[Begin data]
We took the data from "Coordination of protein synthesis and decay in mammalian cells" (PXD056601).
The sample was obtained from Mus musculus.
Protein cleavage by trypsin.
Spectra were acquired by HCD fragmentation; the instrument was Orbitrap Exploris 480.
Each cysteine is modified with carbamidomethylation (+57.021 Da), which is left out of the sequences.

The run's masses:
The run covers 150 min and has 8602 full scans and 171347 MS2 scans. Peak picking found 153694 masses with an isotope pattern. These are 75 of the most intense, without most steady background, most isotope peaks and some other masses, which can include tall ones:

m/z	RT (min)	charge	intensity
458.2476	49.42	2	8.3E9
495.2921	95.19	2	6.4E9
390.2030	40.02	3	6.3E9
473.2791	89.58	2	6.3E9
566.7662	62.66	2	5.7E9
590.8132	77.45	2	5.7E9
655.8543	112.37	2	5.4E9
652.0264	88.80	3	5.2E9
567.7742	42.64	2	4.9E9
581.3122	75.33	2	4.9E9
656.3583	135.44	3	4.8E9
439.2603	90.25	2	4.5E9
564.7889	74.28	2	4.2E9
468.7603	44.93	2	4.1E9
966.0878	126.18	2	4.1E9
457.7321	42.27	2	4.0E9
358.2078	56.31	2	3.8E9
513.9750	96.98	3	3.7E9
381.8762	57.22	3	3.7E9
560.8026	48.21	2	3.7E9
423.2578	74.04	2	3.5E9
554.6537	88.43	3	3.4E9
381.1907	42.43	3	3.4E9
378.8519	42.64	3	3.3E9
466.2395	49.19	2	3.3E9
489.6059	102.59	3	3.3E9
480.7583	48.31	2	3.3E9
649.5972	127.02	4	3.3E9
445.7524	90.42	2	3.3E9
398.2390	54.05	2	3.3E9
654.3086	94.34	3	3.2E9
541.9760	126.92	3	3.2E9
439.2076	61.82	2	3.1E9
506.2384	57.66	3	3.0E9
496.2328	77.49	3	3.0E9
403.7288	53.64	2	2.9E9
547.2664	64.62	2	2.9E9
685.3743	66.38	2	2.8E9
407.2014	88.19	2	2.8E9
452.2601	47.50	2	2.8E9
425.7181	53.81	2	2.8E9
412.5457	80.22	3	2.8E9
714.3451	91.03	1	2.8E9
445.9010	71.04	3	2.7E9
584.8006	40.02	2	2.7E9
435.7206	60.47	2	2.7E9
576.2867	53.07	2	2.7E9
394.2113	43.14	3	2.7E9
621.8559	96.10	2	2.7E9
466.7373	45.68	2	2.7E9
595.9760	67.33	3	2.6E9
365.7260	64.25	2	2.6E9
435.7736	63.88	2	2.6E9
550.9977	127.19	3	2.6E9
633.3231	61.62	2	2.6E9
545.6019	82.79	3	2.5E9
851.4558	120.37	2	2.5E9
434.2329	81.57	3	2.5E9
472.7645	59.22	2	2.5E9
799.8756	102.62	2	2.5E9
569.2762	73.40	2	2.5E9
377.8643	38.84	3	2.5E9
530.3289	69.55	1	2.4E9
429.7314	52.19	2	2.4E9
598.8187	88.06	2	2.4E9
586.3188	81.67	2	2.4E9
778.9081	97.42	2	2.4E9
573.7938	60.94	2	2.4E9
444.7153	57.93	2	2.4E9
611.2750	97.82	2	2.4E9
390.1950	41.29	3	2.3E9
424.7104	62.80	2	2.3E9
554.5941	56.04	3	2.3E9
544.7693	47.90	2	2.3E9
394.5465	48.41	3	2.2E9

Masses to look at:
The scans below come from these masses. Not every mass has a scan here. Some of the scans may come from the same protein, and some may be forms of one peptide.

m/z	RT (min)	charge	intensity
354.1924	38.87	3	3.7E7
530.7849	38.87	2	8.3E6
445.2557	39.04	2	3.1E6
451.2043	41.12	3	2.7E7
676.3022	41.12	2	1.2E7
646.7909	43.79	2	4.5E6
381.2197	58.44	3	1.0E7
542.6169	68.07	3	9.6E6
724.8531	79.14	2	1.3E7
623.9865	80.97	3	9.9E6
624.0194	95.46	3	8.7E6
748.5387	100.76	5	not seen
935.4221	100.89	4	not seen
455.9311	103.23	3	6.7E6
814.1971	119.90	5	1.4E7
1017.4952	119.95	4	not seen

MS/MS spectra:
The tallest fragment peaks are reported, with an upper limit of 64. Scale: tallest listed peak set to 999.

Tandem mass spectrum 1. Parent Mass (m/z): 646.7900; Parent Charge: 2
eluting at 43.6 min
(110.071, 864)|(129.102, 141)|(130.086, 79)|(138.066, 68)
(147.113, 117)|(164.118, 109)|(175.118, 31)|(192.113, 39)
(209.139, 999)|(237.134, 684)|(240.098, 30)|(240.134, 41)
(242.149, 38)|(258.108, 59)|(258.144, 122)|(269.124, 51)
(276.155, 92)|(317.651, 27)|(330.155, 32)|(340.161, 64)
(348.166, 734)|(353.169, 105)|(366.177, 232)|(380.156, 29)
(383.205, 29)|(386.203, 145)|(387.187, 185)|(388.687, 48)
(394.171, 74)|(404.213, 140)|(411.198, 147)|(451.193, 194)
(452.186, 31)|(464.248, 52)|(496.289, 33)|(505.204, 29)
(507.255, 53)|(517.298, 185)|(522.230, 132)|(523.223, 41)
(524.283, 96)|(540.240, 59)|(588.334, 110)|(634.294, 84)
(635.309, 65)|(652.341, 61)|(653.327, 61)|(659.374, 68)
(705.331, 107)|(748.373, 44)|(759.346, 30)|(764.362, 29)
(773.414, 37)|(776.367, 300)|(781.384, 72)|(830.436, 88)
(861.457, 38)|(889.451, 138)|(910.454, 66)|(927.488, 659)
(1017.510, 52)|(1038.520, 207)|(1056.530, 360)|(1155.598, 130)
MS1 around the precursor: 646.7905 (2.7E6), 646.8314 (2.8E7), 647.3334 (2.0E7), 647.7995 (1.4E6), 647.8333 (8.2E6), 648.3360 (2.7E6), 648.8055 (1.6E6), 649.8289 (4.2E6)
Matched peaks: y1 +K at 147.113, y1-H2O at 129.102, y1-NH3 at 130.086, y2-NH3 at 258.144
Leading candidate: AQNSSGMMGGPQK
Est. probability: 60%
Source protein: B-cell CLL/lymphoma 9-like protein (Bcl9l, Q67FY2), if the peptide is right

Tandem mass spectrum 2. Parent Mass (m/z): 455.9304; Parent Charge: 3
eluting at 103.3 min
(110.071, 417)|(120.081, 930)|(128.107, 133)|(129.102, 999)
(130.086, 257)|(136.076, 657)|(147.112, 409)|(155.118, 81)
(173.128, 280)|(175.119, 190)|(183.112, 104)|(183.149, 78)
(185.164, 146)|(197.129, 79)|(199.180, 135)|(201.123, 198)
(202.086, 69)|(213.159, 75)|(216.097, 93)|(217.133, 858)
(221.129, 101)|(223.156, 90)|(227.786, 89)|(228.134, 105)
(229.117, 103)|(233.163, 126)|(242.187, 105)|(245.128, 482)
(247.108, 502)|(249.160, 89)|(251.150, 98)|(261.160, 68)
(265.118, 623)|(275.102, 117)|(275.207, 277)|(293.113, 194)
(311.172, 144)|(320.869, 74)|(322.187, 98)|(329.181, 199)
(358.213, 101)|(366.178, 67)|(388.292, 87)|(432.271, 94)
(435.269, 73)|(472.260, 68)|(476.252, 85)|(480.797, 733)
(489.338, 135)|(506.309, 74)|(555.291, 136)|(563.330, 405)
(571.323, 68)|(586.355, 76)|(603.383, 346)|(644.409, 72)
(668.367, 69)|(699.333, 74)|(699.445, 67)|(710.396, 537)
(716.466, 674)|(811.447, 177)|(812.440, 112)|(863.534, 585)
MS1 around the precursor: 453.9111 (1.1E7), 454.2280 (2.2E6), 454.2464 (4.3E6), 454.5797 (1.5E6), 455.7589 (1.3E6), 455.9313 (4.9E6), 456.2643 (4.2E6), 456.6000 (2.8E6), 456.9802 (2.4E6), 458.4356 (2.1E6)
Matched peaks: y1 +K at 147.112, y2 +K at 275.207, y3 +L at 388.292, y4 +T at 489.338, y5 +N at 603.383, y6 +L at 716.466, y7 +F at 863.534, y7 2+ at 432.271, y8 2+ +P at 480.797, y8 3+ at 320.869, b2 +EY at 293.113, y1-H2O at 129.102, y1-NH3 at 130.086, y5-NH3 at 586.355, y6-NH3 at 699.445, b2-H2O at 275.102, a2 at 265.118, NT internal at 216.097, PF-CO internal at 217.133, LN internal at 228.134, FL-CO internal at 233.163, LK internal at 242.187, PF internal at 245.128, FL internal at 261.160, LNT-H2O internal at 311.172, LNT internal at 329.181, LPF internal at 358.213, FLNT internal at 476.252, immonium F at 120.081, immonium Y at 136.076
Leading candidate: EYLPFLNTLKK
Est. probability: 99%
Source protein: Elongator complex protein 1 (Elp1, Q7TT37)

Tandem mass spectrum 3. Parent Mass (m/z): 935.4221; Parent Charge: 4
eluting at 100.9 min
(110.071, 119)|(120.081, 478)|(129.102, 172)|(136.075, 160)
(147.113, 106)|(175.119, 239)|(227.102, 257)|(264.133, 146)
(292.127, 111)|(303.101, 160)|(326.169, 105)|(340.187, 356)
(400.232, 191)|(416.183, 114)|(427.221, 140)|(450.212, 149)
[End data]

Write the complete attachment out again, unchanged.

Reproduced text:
We took the data from "Coordination of protein synthesis and decay in mammalian cells" (PXD056601).
The sample was obtained from Mus musculus.
Protein cleavage by trypsin.
Spectra were acquired by HCD fragmentation; the instrument was Orbitrap Exploris 480.
Each cysteine is modified with carbamidomethylation (+57.021 Da), which is left out of the sequences.

The run's masses:
The run covers 150 min and has 8602 full scans and 171347 MS2 scans. Peak picking found 153694 masses with an isotope pattern. These are 75 of the most intense, without most steady background, most isotope peaks and some other masses, which can include tall ones:

m/z	RT (min)	charge	intensity
458.2476	49.42	2	8.3E9
495.2921	95.19	2	6.4E9
390.2030	40.02	3	6.3E9
473.2791	89.58	2	6.3E9
566.7662	62.66	2	5.7E9
590.8132	77.45	2	5.7E9
655.8543	112.37	2	5.4E9
652.0264	88.80	3	5.2E9
567.7742	42.64	2	4.9E9
581.3122	75.33	2	4.9E9
656.3583	135.44	3	4.8E9
439.2603	90.25	2	4.5E9
564.7889	74.28	2	4.2E9
468.7603	44.93	2	4.1E9
966.0878	126.18	2	4.1E9
457.7321	42.27	2	4.0E9
358.2078	56.31	2	3.8E9
513.9750	96.98	3	3.7E9
381.8762	57.22	3	3.7E9
560.8026	48.21	2	3.7E9
423.2578	74.04	2	3.5E9
554.6537	88.43	3	3.4E9
381.1907	42.43	3	3.4E9
378.8519	42.64	3	3.3E9
466.2395	49.19	2	3.3E9
489.6059	102.59	3	3.3E9
480.7583	48.31	2	3.3E9
649.5972	127.02	4	3.3E9
445.7524	90.42	2	3.3E9
398.2390	54.05	2	3.3E9
654.3086	94.34	3	3.2E9
541.9760	126.92	3	3.2E9
439.2076	61.82	2	3.1E9
506.2384	57.66	3	3.0E9
496.2328	77.49	3	3.0E9
403.7288	53.64	2	2.9E9
547.2664	64.62	2	2.9E9
685.3743	66.38	2	2.8E9
407.2014	88.19	2	2.8E9
452.2601	47.50	2	2.8E9
425.7181	53.81	2	2.8E9
412.5457	80.22	3	2.8E9
714.3451	91.03	1	2.8E9
445.9010	71.04	3	2.7E9
584.8006	40.02	2	2.7E9
435.7206	60.47	2	2.7E9
576.2867	53.07	2	2.7E9
394.2113	43.14	3	2.7E9
621.8559	96.10	2	2.7E9
466.7373	45.68	2	2.7E9
595.9760	67.33	3	2.6E9
365.7260	64.25	2	2.6E9
435.7736	63.88	2	2.6E9
550.9977	127.19	3	2.6E9
633.3231	61.62	2	2.6E9
545.6019	82.79	3	2.5E9
851.4558	120.37	2	2.5E9
434.2329	81.57	3	2.5E9
472.7645	59.22	2	2.5E9
799.8756	102.62	2	2.5E9
569.2762	73.40	2	2.5E9
377.8643	38.84	3	2.5E9
530.3289	69.55	1	2.4E9
429.7314	52.19	2	2.4E9
598.8187	88.06	2	2.4E9
586.3188	81.67	2	2.4E9
778.9081	97.42	2	2.4E9
573.7938	60.94	2	2.4E9
444.7153	57.93	2	2.4E9
611.2750	97.82	2	2.4E9
390.1950	41.29	3	2.3E9
424.7104	62.80	2	2.3E9
554.5941	56.04	3	2.3E9
544.7693	47.90	2	2.3E9
394.5465	48.41	3	2.2E9

Masses to look at:
The scans below come from these masses. Not every mass has a scan here. Some of the scans may come from the same protein, and some may be forms of one peptide.

m/z	RT (min)	charge	intensity
354.1924	38.87	3	3.7E7
530.7849	38.87	2	8.3E6
445.2557	39.04	2	3.1E6
451.2043	41.12	3	2.7E7
676.3022	41.12	2	1.2E7
646.7909	43.79	2	4.5E6
381.2197	58.44	3	1.0E7
542.6169	68.07	3	9.6E6
724.8531	79.14	2	1.3E7
623.9865	80.97	3	9.9E6
624.0194	95.46	3	8.7E6
748.5387	100.76	5	not seen
935.4221	100.89	4	not seen
455.9311	103.23	3	6.7E6
814.1971	119.90	5	1.4E7
1017.4952	119.95	4	not seen

MS/MS spectra:
The tallest fragment peaks are reported, with an upper limit of 64. Scale: tallest listed peak set to 999.

Tandem mass spectrum 1. Parent Mass (m/z): 646.7900; Parent Charge: 2
eluting at 43.6 min
(110.071, 864)|(129.102, 141)|(130.086, 79)|(138.066, 68)
(147.113, 117)|(164.118, 109)|(175.118, 31)|(192.113, 39)
(209.139, 999)|(237.134, 684)|(240.098, 30)|(240.134, 41)
(242.149, 38)|(258.108, 59)|(258.144, 122)|(269.124, 51)
(276.155, 92)|(317.651, 27)|(330.155, 32)|(340.161, 64)
(348.166, 734)|(353.169, 105)|(366.177, 232)|(380.156, 29)
(383.205, 29)|(386.203, 145)|(387.187, 185)|(388.687, 48)
(394.171, 74)|(404.213, 140)|(411.198, 147)|(451.193, 194)
(452.186, 31)|(464.248, 52)|(496.289, 33)|(505.204, 29)
(507.255, 53)|(517.298, 185)|(522.230, 132)|(523.223, 41)
(524.283, 96)|(540.240, 59)|(588.334, 110)|(634.294, 84)
(635.309, 65)|(652.341, 61)|(653.327, 61)|(659.374, 68)
(705.331, 107)|(748.373, 44)|(759.346, 30)|(764.362, 29)
(773.414, 37)|(776.367, 300)|(781.384, 72)|(830.436, 88)
(861.457, 38)|(889.451, 138)|(910.454, 66)|(927.488, 659)
(1017.510, 52)|(1038.520, 207)|(1056.530, 360)|(1155.598, 130)
MS1 around the precursor: 646.7905 (2.7E6), 646.8314 (2.8E7), 647.3334 (2.0E7), 647.7995 (1.4E6), 647.8333 (8.2E6), 648.3360 (2.7E6), 648.8055 (1.6E6), 649.8289 (4.2E6)
Matched peaks: y1 +K at 147.113, y1-H2O at 129.102, y1-NH3 at 130.086, y2-NH3 at 258.144
Leading candidate: AQNSSGMMGGPQK
Est. probability: 60%
Source protein: B-cell CLL/lymphoma 9-like protein (Bcl9l, Q67FY2), if the peptide is right

Tandem mass spectrum 2. Parent Mass (m/z): 455.9304; Parent Charge: 3
eluting at 103.3 min
(110.071, 417)|(120.081, 930)|(128.107, 133)|(129.102, 999)
(130.086, 257)|(136.076, 657)|(147.112, 409)|(155.118, 81)
(173.128, 280)|(175.119, 190)|(183.112, 104)|(183.149, 78)
(185.164, 146)|(197.129, 79)|(199.180, 135)|(201.123, 198)
(202.086, 69)|(213.159, 75)|(216.097, 93)|(217.133, 858)
(221.129, 101)|(223.156, 90)|(227.786, 89)|(228.134, 105)
(229.117, 103)|(233.163, 126)|(242.187, 105)|(245.128, 482)
(247.108, 502)|(249.160, 89)|(251.150, 98)|(261.160, 68)
(265.118, 623)|(275.102, 117)|(275.207, 277)|(293.113, 194)
(311.172, 144)|(320.869, 74)|(322.187, 98)|(329.181, 199)
(358.213, 101)|(366.178, 67)|(388.292, 87)|(432.271, 94)
(435.269, 73)|(472.260, 68)|(476.252, 85)|(480.797, 733)
(489.338, 135)|(506.309, 74)|(555.291, 136)|(563.330, 405)
(571.323, 68)|(586.355, 76)|(603.383, 346)|(644.409, 72)
(668.367, 69)|(699.333, 74)|(699.445, 67)|(710.396, 537)
(716.466, 674)|(811.447, 177)|(812.440, 112)|(863.534, 585)
MS1 around the precursor: 453.9111 (1.1E7), 454.2280 (2.2E6), 454.2464 (4.3E6), 454.5797 (1.5E6), 455.7589 (1.3E6), 455.9313 (4.9E6), 456.2643 (4.2E6), 456.6000 (2.8E6), 456.9802 (2.4E6), 458.4356 (2.1E6)
Matched peaks: y1 +K at 147.112, y2 +K at 275.207, y3 +L at 388.292, y4 +T at 489.338, y5 +N at 603.383, y6 +L at 716.466, y7 +F at 863.534, y7 2+ at 432.271, y8 2+ +P at 480.797, y8 3+ at 320.869, b2 +EY at 293.113, y1-H2O at 129.102, y1-NH3 at 130.086, y5-NH3 at 586.355, y6-NH3 at 699.445, b2-H2O at 275.102, a2 at 265.118, NT internal at 216.097, PF-CO internal at 217.133, LN internal at 228.134, FL-CO internal at 233.163, LK internal at 242.187, PF internal at 245.128, FL internal at 261.160, LNT-H2O internal at 311.172, LNT internal at 329.181, LPF internal at 358.213, FLNT internal at 476.252, immonium F at 120.081, immonium Y at 136.076
Leading candidate: EYLPFLNTLKK
Est. probability: 99%
Source protein: Elongator complex protein 1 (Elp1, Q7TT37)

Tandem mass spectrum 3. Parent Mass (m/z): 935.4221; Parent Charge: 4
eluting at 100.9 min
(110.071, 119)|(120.081, 478)|(129.102, 172)|(136.075, 160)
(147.113, 106)|(175.119, 239)|(227.102, 257)|(264.133, 146)
(292.127, 111)|(303.101, 160)|(326.169, 105)|(340.187, 356)
(400.232, 191)|(416.183, 114)|(427.221, 140)|(450.212, 149)